FATCA requires foreign financial institutions (FFI) of broad scope -- banks, stock brokers, hedge funds, pension funds, insurance companies, trusts -- to report directly to the IRS all clients' accounts owned by U.S. Citizens and U.S. persons (Green Card holders).
Starting July 1, 2014, FATCA will require FFIs to provide annual reports to the Internal Revenue Service (IRS) on the name and address of each U.S. client, as well as the largest account balance in the year and total debits and credits of any account owned by a U.S. person.

If an institution does not comply, the U.S. will impose a 30% withholding tax on all its transactions concerning U.S. securities, including the proceeds of sale of securities.

In addition, FATCA requires any foreign company not listed on a stock exchange or any foreign partnership which has 10% U.S. ownership to report to the IRS the names and tax I.D. number (TIN) of any U.S. owner.

FATCA also requires U.S. citizens and green card holders who have foreign financial assets in excess of $50,000 (higher for those who are bona-fide residents abroad) to complete a new Form 8938 to be filed with the 1040 tax return, starting with fiscal year 2011.

FATCA has been the subject of criticisms on a number of fronts (which the Treasury Department has attempted to counter in its own "Myth vs. FACTA" write-up), among them that the costs of implementing it may outstrip the additional revenues it will bring in, that it may prompt "capital flight" in the form of foreign financial institutions divesting themselves of U.S. assets, that foreign relations may be strained by the U.S. requiring foreign governments to gather and report (at their own expense) information on U.S. citizens, and that the law may make it difficult or impossible for U.S. citizens living and/or working abroad to open accounts in foreign banks:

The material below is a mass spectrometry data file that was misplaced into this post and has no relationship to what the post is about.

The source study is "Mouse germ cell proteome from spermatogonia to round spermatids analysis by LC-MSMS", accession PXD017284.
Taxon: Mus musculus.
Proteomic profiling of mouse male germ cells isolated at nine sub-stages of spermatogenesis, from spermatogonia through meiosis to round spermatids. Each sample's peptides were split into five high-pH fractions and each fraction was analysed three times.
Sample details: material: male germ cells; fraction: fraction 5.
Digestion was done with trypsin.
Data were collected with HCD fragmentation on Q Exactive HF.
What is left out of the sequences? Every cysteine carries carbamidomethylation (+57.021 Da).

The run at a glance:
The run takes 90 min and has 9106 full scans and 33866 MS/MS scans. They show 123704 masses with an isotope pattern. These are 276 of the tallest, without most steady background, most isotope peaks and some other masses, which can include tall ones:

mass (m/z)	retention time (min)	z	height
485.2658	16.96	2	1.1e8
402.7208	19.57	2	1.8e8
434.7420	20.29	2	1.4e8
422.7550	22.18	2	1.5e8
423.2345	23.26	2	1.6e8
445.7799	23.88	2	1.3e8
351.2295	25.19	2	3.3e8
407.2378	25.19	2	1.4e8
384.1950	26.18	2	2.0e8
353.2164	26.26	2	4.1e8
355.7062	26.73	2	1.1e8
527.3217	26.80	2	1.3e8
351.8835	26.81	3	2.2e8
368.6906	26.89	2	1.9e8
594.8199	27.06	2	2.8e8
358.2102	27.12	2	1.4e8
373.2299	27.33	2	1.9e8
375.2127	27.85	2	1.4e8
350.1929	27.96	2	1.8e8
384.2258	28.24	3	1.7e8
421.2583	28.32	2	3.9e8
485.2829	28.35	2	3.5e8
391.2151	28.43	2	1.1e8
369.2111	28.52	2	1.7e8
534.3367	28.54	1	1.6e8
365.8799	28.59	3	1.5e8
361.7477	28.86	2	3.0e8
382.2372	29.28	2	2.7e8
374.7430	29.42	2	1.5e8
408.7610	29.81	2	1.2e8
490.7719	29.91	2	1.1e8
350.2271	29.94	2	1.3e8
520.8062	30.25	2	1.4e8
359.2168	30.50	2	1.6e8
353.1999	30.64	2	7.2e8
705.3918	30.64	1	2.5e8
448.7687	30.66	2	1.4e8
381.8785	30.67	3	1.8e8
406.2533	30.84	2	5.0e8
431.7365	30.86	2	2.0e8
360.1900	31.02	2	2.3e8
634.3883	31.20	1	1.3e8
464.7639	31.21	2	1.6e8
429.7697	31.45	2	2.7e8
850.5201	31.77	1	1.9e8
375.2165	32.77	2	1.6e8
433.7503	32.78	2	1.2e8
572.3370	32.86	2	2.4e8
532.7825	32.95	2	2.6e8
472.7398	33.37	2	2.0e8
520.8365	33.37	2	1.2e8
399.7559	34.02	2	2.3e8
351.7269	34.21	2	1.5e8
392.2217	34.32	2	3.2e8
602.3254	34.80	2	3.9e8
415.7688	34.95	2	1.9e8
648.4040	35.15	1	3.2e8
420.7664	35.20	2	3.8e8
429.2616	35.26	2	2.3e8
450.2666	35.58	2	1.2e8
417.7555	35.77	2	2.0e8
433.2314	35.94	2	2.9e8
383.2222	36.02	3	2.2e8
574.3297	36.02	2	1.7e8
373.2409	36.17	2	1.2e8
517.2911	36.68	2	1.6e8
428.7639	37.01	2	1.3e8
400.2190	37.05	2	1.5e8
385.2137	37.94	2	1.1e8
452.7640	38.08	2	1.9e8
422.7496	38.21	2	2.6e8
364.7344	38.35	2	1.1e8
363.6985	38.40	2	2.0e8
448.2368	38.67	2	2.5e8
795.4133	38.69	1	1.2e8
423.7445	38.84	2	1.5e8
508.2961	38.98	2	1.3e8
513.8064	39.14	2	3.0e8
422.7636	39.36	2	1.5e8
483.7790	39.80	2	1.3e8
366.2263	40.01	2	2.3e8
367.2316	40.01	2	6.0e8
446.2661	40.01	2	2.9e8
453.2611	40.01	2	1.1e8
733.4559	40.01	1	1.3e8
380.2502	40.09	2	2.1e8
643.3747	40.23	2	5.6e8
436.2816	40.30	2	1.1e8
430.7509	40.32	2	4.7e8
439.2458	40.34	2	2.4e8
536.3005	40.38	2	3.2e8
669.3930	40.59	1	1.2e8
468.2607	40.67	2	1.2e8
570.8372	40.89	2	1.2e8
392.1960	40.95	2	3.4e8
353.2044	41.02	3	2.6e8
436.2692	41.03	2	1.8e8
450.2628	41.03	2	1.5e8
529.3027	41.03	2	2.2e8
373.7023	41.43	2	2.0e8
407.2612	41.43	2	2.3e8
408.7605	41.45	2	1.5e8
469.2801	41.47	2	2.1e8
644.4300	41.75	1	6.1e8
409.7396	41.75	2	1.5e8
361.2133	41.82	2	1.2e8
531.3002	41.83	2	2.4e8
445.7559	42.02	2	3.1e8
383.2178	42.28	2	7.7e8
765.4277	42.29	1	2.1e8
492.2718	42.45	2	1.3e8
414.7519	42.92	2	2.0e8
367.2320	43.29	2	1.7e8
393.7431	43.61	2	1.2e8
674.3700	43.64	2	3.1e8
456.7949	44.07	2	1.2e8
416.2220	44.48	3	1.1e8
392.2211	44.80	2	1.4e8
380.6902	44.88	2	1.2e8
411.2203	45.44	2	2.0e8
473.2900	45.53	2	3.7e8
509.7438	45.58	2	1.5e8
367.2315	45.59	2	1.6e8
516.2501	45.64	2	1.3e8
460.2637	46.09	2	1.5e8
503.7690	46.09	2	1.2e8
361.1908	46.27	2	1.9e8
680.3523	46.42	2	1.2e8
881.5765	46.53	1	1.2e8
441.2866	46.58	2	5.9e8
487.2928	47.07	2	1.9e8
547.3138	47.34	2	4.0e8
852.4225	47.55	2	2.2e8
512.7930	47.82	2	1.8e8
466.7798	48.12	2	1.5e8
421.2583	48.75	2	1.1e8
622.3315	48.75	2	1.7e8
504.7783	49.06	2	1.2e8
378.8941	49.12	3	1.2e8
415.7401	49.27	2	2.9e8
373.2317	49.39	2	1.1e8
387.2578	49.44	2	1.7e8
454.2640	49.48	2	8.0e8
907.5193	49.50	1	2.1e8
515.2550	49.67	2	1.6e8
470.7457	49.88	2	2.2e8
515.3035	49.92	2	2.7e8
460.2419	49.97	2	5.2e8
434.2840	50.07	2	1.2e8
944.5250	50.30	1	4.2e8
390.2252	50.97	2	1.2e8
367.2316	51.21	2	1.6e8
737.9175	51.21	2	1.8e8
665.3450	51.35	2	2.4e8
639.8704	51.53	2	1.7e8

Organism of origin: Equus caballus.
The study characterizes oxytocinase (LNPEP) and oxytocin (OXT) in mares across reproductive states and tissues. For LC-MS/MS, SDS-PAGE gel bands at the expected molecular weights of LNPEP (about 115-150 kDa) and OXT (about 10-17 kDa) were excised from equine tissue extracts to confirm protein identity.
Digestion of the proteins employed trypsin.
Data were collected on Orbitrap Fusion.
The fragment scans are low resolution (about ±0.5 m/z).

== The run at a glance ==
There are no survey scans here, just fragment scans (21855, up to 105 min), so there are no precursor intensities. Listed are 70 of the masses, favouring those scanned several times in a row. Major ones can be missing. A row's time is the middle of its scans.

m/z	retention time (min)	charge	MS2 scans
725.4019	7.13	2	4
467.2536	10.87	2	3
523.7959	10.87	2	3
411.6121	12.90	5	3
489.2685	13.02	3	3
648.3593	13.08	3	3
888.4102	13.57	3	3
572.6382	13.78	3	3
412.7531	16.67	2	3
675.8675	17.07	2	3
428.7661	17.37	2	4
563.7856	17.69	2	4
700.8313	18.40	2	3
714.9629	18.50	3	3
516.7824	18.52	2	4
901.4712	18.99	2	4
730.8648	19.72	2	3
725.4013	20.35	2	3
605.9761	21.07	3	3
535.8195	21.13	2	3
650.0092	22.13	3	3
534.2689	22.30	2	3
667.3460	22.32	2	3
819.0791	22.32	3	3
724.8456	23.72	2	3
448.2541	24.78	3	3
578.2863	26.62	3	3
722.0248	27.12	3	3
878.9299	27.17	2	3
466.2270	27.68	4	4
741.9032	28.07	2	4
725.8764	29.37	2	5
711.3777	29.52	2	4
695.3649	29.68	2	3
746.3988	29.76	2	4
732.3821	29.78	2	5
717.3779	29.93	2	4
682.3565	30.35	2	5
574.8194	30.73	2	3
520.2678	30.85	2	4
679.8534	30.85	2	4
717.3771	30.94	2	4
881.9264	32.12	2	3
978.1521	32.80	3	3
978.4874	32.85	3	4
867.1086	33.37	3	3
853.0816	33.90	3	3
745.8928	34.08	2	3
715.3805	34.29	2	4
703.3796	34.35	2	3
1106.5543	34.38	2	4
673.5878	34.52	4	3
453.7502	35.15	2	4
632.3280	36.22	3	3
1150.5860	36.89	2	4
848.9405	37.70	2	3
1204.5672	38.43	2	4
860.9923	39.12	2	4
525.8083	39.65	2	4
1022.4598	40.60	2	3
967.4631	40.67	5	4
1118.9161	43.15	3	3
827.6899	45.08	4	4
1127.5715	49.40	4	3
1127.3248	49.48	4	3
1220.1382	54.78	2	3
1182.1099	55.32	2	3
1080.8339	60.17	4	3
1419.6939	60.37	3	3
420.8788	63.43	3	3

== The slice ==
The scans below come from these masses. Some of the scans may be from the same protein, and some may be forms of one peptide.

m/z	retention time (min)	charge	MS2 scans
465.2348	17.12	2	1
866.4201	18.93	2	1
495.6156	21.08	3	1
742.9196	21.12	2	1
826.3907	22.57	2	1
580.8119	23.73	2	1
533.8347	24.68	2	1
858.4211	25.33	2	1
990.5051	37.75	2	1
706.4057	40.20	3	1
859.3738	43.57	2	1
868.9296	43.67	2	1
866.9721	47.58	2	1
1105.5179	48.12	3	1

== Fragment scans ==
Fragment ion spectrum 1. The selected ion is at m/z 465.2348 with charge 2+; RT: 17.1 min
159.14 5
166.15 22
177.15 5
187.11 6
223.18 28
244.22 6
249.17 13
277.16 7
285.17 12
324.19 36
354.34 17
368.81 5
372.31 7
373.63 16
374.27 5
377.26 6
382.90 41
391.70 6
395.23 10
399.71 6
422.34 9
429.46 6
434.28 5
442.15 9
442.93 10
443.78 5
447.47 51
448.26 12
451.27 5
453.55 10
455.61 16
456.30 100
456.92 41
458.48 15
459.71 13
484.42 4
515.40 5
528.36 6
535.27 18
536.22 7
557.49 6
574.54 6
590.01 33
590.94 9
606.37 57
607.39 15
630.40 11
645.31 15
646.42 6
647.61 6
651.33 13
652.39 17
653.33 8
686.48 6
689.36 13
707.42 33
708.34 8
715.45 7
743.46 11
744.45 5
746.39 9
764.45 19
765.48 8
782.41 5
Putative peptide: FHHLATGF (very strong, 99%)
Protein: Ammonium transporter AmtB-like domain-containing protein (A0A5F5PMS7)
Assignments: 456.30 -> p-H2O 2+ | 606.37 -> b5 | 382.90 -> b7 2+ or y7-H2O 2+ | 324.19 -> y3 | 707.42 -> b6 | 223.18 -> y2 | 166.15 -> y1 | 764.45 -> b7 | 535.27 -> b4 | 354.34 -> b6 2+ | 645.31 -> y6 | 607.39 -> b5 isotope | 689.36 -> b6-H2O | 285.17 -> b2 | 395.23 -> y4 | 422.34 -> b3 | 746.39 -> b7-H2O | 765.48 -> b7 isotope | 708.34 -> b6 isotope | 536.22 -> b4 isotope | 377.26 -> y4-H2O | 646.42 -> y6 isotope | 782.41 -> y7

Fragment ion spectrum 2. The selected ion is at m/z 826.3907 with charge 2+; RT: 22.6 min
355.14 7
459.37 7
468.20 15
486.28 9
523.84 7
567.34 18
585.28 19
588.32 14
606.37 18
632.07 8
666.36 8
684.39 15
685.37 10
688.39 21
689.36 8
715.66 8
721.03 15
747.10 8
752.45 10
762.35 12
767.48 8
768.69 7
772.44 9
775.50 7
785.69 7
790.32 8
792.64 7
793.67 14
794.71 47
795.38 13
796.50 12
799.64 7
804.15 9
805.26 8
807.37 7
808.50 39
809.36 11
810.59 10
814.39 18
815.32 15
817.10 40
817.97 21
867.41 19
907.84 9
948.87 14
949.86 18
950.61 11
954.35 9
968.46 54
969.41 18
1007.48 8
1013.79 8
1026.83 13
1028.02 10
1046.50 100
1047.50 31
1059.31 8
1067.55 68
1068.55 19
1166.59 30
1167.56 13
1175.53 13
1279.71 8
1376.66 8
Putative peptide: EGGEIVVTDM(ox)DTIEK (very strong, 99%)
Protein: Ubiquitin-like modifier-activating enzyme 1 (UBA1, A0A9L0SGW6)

Passed by Congress in 2010, FATCA is designed -- using a controversial dragnet-like method -- to catch those Americans thought to be evading taxes by hiding their wealth in foreign bank accounts. The way FATCA does this is by requiring that all non-U.S. financial institutions pass along detailed information about American account holders, or potentially face steep penalties.
But casting such a wide net is producing unintended consequences for some Americans who faithfully pay their taxes from afar.